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About three weeks ago on a Monday, I wasn’t feeling quite as rested as one should at the start of a week. The previous week had been a stressful and busy one (we all have those, right?), and before I knew it the weekend had come and gone without much time-out.  As Monday mornings usually go, 7.30am through to 9am is dedicated to rounds with the doctors. As we were approaching the final patient, I suddenly felt weak at the knees, my vision blurred, I broke out in a cold sweat and started shaking. I quickly ran out and phoned one of my colleagues: “Bring me something to eat now!” I knew exactly what was happening – I had skipped breakfast that morning and my blood sugar was dropping dangerously low (a hypoglycemic attack, a term our diabetic friends know all too well). In fact, I hadn’t eaten much since the previous Friday. I hadn’t realized that because I was so stressed out, I had eaten close to nothing!

This got me thinking, the science of eating includes emotional processes. Some of us under eat because our appetite and hunger cues disappear, while some of us tend to dive right into a sugary treat (or two)!

We humans are complicated creatures.

If it is from a thought about our worth, emotions about another person, an exam or a reaction to any stressful situation, our hormones shift and our brains respond to it. So whether we are hungry for a hug or hungry for a burger, our body has a cascade of hormones that alerts us to this need. We may just misinterpret which one our body wants.

Appetite, as opposed to hunger, is the desire to eat. The trick is to learn the difference between an emotional appetite and true hunger. This kind of mindful eating can be tricky at first – the key is to be as present as possible! Take a breath, consciously slow down and be honest with yourself. Whether you are an emotional over eater or an emotional under eater, here are a few tips and tricks to know how to manage your food mood!

  1. Drink a glass of water: Sometimes our bodies confuse thirst and hunger. Simply drinking a glass of water can help you become present and consciously think about what you’re doing and why you feel the way you do.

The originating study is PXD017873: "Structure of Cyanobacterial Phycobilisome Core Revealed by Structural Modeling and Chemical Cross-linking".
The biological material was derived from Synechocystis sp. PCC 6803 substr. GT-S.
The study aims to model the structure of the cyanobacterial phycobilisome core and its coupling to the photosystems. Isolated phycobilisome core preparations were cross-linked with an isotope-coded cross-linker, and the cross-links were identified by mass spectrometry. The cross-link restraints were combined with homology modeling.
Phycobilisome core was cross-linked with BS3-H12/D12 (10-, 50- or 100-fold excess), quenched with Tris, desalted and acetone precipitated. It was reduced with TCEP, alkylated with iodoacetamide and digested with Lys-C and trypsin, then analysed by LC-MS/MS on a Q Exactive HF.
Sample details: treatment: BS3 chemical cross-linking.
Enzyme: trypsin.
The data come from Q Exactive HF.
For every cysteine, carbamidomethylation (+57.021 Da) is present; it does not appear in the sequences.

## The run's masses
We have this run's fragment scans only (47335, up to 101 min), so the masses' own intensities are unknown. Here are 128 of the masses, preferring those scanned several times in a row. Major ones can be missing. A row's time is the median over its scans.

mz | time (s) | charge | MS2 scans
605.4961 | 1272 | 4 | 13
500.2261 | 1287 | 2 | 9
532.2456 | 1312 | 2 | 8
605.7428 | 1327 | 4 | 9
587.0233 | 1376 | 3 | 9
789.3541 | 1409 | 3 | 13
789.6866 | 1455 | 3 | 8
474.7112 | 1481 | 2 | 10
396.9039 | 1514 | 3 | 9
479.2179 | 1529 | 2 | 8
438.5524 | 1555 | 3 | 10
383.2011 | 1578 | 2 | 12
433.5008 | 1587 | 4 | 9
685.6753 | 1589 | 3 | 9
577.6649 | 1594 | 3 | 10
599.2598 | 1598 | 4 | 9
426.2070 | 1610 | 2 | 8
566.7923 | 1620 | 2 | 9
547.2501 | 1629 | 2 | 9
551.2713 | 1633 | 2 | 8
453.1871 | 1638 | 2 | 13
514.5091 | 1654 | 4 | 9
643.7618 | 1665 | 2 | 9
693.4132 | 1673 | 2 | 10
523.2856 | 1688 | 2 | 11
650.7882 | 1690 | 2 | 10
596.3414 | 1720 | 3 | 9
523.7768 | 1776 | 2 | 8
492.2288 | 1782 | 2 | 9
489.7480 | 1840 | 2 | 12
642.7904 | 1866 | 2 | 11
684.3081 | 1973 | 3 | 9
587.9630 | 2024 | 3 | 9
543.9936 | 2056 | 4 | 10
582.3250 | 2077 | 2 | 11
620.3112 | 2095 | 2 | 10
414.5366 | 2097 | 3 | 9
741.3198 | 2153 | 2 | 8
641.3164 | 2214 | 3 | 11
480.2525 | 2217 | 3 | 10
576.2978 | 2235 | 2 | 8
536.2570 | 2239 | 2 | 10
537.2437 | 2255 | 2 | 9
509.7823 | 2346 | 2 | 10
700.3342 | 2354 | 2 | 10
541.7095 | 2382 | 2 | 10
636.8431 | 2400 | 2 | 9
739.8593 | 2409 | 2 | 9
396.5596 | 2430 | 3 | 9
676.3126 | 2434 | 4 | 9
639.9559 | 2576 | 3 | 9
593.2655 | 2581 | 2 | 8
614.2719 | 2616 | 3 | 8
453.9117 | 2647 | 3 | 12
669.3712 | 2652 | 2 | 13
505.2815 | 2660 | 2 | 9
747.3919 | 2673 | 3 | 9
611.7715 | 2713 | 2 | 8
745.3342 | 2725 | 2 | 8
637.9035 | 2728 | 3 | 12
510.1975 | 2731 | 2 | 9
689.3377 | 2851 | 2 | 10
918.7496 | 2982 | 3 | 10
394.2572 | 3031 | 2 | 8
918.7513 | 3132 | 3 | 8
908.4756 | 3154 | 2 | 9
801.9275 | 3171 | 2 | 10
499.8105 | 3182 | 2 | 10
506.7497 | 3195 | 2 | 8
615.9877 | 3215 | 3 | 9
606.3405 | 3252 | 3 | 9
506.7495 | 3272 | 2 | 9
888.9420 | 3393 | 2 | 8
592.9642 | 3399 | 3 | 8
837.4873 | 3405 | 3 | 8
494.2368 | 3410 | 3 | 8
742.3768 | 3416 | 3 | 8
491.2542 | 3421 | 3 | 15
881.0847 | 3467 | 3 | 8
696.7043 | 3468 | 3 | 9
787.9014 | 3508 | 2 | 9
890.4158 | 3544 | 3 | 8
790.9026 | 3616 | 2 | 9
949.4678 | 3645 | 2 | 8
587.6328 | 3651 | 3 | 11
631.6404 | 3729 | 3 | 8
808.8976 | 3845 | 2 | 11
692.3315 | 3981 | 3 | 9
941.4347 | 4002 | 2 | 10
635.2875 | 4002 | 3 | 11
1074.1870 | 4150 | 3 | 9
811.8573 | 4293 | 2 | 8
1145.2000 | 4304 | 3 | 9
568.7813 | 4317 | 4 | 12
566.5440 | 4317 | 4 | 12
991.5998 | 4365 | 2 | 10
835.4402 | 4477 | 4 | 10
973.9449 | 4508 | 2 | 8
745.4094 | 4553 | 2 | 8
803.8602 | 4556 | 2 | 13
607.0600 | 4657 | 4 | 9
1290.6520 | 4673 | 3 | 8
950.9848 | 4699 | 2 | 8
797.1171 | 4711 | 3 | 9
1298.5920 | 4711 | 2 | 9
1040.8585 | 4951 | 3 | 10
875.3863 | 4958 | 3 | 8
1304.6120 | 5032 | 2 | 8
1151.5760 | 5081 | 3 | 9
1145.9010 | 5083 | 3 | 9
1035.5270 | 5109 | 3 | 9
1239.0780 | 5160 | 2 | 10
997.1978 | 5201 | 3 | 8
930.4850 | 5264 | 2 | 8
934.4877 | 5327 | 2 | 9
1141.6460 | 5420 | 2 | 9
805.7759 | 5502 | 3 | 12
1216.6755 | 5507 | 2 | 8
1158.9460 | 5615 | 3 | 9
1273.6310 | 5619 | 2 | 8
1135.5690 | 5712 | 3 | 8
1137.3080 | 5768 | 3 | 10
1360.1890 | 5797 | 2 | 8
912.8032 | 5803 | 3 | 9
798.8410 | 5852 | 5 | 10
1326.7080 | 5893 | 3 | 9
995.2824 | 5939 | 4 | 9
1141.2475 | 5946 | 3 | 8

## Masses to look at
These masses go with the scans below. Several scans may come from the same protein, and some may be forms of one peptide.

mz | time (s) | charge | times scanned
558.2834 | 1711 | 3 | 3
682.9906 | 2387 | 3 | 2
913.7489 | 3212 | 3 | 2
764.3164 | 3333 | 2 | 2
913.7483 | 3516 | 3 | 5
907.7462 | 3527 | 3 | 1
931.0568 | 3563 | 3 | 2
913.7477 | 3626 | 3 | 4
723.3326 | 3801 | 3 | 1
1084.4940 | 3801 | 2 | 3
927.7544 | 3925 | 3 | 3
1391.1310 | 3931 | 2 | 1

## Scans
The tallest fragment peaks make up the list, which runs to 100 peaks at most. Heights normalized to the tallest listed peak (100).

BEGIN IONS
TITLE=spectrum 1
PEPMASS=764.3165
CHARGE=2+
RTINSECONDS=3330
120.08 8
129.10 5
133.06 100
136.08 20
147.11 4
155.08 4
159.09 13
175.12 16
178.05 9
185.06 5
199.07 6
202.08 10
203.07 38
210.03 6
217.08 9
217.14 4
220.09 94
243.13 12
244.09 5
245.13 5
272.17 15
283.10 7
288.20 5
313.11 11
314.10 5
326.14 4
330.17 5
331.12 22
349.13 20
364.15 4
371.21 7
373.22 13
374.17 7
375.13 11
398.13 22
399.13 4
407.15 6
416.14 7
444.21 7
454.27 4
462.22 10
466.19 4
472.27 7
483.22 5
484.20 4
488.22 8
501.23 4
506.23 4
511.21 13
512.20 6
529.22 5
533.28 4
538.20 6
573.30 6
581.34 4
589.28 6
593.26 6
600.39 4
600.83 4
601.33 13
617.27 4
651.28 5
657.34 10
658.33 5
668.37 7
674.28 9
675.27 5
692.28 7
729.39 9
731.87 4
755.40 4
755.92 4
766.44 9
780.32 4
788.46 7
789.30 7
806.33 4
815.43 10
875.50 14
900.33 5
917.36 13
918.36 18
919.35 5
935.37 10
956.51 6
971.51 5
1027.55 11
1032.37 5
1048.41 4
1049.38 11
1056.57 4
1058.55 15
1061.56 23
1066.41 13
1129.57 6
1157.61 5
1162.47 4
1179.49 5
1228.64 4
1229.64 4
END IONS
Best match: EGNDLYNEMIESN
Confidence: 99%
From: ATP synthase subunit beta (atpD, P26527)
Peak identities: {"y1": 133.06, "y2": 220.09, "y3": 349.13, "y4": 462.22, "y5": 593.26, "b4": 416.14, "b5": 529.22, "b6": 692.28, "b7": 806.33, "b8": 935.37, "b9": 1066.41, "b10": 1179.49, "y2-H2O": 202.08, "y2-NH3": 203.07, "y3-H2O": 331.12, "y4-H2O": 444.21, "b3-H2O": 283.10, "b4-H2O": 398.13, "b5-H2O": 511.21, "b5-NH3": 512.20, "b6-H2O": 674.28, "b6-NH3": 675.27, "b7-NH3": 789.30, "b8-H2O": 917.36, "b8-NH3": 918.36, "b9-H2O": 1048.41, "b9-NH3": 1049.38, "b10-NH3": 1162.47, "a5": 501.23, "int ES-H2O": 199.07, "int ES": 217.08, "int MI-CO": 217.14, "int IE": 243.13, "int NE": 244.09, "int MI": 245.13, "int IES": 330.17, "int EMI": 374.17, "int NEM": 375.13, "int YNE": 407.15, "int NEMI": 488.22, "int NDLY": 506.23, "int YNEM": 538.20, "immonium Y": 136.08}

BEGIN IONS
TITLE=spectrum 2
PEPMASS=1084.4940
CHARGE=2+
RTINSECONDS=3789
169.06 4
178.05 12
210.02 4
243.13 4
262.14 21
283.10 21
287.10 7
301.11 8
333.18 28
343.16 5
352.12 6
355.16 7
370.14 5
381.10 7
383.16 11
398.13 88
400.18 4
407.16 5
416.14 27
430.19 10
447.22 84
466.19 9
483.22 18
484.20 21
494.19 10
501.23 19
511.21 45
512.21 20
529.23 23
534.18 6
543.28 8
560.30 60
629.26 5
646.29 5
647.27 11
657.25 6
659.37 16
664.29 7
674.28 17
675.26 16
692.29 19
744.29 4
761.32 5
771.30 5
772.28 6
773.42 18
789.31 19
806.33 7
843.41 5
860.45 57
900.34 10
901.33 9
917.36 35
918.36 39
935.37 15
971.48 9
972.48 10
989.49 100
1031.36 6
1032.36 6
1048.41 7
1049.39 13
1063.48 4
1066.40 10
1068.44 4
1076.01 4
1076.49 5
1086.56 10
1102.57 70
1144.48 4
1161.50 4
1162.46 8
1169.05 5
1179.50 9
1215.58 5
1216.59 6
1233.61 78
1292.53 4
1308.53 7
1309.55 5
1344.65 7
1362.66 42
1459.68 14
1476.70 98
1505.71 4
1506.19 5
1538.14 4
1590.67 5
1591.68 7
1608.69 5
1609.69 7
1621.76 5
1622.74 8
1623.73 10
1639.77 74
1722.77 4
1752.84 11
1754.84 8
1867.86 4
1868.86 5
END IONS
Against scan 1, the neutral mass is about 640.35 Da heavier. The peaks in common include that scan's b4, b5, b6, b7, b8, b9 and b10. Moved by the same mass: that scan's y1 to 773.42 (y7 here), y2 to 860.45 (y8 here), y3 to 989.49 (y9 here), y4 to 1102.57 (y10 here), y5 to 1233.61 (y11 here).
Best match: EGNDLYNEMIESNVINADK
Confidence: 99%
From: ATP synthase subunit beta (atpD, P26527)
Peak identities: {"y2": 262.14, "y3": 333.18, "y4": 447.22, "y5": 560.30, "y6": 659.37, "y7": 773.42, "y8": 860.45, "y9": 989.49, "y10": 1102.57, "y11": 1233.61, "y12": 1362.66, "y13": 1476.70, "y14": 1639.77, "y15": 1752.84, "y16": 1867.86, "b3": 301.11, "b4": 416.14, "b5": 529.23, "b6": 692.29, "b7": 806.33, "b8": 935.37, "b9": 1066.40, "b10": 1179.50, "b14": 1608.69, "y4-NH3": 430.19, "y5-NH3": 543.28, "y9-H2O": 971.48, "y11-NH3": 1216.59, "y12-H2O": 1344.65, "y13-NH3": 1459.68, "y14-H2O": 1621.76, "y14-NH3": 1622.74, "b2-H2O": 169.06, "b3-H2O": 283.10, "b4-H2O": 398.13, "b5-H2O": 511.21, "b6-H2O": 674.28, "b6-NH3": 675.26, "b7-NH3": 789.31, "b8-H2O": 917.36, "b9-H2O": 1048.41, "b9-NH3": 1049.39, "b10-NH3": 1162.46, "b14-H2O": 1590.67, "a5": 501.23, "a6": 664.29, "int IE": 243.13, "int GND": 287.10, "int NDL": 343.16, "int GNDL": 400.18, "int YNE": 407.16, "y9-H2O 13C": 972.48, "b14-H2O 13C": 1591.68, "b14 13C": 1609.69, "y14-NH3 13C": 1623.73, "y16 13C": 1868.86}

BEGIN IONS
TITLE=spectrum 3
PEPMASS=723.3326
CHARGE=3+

2. Sit down: Eat your food from a plate or a bowl at the table with utensils. You don’t need a formal dining room or the finest china cutlery, but the act of sitting down for a meal sends a message that ‘we are eating now’ so that all your senses can play along with the act of nourishing your body.

  3. Eliminate electronics: Sure you can flip through channels with one hand and shovel food into your mouth with the other, but that’s a terrible idea! When we are distracted while eating we don’t feel satisfied afterwards. We end up mindlessly consuming extra calories that don’t really nourish our bodies. Eat first, watch later. So, cell phones off, tv off, music off, table, chair, fork and knife, plate, you… and that’s all!

  4. Eat slowly, chew well: Turns out it is not just good manners, but it is good for our health too! Learn to put the fork down between bites, and chew your food well (32 times for those of you wondering). All the better to savour every bite!

  5. Small frequent meals: You’ve heard it before, and you’ll hear it again. Eating 5-6 small frequent meals a day will leave your blood sugar levels stable, leaving both your stomach and mood satisfied. This one is particularly important for those that avoid food during emotional times. We know you don’t feel like eating large meals, so just getting something small into your stomach will ensure no drops in your blood sugar levels (which will actually worsen your mood!) and start re-stimulating your hunger cues.

  6. Don’t forget to eat your rainbow of fruits and vegetables: Research has found that vitamins and minerals have been linked to fatigue, depression and an inability to concentrate. So load your plate up with with mood supporting fruits and veg!

  7. Be stubborn: Remember that you’ve deliberately decided to make your physical and mental health a priority! Be relentless in that commitment.

It is important to remember that food cannot permanently change our emotional state. Sure, eating something might provide a momentary distraction and fleeting pleasure. But whatever emotion we are facing – happiness, frustration, anger, fear, worry, sadness, boredom – will continue to exist after we’ve eaten. In many cases, depending on what you eat and how much you eat, we could actually worsen our emotional state. Food itself cannot be a permanent balm of our feelings.

The most important thing is that we feel in control and are aware of why we are eating and to keep the dialogue going between you and your stomach!

Stay tuned for the next article, all about how to tell if you’re really hungry or not!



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